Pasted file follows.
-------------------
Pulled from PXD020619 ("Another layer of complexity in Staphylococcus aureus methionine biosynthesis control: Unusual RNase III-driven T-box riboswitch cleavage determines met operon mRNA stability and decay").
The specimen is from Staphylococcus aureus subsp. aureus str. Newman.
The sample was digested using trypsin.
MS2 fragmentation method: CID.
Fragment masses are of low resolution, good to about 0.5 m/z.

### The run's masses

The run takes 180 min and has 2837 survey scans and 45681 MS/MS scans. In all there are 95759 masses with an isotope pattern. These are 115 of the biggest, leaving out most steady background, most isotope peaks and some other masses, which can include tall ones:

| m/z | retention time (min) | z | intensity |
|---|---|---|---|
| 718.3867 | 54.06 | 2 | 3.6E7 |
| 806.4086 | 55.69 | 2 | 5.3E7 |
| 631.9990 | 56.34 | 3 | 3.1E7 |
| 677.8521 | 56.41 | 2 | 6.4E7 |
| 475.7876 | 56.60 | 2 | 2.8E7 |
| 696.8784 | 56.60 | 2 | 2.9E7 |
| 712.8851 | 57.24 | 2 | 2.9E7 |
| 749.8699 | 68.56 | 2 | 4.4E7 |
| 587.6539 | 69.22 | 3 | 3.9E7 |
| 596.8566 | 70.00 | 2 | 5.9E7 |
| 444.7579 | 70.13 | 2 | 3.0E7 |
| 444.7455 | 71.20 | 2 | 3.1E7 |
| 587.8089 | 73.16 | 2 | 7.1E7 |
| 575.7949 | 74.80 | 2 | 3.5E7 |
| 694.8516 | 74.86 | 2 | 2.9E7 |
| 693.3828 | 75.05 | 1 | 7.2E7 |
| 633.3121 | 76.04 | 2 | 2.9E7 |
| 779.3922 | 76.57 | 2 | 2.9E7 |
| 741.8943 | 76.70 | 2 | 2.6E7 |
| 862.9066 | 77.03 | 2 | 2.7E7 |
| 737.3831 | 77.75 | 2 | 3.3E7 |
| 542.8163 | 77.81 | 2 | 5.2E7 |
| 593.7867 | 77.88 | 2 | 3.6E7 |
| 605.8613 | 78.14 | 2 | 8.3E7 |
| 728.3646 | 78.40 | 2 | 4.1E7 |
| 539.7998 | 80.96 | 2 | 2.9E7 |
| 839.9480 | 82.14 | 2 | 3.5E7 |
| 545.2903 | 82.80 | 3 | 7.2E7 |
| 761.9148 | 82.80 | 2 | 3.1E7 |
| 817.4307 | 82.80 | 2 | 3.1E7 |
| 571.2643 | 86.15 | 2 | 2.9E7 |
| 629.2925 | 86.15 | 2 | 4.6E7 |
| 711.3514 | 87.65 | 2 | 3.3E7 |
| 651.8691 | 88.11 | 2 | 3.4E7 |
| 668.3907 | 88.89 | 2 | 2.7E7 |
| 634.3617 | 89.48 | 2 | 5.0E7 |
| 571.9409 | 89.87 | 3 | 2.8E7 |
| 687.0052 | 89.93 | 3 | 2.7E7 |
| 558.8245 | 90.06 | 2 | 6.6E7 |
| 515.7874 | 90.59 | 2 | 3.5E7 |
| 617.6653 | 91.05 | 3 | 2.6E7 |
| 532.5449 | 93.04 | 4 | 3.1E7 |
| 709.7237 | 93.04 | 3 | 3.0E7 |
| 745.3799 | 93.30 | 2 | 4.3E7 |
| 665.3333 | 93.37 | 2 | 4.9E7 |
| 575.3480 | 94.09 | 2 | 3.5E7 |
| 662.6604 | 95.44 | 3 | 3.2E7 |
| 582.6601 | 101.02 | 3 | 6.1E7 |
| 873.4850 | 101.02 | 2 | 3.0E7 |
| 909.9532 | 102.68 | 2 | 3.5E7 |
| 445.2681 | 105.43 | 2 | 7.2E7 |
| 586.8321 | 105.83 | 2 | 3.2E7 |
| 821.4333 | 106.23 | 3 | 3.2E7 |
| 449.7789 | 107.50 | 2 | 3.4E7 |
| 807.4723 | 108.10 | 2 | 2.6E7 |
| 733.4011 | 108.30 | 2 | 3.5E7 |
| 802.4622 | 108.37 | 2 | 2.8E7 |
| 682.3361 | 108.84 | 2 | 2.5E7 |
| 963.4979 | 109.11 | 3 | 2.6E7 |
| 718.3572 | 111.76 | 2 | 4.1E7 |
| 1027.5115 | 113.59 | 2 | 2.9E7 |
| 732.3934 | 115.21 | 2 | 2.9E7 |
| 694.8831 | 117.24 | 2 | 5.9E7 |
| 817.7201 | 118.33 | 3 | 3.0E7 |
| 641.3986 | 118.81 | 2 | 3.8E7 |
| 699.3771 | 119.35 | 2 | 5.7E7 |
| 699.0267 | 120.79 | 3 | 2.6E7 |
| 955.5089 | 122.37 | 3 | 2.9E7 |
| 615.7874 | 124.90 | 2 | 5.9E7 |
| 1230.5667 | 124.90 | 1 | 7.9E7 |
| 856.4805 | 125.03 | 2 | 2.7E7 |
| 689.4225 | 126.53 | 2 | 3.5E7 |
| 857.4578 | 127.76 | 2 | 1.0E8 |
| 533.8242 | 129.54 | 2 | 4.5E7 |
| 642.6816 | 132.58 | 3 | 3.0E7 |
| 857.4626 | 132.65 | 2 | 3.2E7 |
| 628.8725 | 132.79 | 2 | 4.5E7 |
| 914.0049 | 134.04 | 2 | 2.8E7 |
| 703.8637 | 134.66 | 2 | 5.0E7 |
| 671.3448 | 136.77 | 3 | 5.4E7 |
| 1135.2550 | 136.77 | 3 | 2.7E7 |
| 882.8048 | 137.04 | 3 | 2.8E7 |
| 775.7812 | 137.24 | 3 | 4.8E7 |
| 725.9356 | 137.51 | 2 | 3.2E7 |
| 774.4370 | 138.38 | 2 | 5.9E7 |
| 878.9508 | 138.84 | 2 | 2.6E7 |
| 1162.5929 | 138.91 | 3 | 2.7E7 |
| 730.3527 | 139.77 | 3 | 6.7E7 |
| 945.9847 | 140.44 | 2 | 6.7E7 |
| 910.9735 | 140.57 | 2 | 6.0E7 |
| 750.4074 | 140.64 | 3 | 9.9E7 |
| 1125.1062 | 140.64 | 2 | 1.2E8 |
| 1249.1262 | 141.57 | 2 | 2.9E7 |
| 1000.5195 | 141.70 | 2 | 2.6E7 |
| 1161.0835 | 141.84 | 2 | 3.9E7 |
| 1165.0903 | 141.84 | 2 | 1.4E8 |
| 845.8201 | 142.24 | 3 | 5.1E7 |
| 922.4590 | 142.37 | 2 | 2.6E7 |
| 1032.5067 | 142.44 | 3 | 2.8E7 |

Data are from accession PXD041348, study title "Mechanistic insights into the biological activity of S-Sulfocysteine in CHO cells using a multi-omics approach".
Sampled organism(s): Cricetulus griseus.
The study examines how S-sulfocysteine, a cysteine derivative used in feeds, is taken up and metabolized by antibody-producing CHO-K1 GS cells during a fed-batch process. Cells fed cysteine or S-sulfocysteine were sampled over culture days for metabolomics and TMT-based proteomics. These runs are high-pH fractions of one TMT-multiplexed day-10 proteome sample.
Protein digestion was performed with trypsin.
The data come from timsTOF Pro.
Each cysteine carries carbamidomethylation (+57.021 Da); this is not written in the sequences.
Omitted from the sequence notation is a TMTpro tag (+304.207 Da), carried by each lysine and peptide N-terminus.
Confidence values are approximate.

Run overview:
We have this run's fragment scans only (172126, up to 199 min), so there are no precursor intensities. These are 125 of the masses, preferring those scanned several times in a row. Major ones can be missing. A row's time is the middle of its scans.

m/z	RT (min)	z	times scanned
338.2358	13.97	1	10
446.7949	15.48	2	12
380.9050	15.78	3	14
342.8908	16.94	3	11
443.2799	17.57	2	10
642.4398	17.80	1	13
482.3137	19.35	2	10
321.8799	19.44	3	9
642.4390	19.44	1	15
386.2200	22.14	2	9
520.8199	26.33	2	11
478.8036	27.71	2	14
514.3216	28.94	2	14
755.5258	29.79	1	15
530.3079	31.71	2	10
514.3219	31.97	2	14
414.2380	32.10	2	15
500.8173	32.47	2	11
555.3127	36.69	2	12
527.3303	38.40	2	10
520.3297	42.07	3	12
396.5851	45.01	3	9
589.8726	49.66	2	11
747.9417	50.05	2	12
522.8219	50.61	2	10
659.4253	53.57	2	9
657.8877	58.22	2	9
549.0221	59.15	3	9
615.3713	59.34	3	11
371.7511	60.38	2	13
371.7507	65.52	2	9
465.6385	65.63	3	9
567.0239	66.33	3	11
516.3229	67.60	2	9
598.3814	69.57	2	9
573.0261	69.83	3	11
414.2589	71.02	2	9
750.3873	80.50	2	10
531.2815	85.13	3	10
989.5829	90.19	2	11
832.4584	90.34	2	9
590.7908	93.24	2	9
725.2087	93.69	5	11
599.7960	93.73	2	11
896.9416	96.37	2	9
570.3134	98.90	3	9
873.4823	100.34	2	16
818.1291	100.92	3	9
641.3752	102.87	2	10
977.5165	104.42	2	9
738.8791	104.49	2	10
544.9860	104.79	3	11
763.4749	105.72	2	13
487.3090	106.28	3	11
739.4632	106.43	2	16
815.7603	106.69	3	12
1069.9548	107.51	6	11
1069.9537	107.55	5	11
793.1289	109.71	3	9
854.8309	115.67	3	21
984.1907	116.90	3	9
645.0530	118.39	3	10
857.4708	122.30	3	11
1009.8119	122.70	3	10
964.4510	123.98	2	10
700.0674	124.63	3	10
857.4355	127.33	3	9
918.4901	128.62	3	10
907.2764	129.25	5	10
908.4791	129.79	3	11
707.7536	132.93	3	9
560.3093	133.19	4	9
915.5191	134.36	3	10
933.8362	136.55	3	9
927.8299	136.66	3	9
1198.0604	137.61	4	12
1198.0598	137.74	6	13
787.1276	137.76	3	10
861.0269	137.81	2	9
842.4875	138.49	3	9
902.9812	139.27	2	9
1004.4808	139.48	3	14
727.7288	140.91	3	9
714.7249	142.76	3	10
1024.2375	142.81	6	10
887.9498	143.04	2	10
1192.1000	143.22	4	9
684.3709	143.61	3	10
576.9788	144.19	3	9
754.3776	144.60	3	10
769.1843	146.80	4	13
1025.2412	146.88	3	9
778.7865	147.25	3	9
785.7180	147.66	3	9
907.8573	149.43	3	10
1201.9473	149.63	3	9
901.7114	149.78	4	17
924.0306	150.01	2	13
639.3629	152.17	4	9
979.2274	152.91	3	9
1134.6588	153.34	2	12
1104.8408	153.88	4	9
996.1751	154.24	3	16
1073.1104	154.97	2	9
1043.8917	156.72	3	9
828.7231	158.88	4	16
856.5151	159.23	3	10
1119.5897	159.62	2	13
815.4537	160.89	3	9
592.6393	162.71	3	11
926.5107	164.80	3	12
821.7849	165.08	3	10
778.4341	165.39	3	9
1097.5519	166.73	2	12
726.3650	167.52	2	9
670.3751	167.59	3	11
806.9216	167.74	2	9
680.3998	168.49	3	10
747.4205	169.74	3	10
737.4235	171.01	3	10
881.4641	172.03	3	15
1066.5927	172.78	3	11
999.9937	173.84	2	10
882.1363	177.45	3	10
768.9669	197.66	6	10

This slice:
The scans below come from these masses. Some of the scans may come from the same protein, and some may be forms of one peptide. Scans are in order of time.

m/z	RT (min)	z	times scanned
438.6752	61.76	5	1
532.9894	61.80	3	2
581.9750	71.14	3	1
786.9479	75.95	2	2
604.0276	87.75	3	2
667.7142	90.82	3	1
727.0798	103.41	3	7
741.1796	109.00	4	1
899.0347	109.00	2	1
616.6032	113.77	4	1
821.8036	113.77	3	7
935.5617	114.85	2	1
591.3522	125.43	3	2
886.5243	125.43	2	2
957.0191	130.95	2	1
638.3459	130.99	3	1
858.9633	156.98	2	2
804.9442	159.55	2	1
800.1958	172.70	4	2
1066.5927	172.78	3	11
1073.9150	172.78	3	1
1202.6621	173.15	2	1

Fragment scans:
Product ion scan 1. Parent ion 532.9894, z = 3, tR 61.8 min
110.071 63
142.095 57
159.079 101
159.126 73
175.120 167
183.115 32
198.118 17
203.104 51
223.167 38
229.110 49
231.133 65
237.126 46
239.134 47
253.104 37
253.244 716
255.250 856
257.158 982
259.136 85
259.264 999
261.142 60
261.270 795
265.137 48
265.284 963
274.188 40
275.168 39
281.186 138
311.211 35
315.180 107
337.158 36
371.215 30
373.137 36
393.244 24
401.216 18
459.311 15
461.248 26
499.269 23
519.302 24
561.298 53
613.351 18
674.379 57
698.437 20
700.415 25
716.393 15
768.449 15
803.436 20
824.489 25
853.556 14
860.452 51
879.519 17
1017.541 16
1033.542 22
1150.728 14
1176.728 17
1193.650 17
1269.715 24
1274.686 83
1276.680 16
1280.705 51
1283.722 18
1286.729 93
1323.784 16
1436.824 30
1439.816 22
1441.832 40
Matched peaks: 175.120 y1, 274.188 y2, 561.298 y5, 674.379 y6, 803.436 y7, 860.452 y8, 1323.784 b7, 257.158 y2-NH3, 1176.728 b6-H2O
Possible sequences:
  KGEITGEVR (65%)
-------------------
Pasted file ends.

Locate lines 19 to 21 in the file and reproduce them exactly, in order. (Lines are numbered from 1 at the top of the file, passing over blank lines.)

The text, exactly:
| 596.8566 | 70.00 | 2 | 5.9E7 |
| 444.7579 | 70.13 | 2 | 3.0E7 |
| 444.7455 | 71.20 | 2 | 3.1E7 |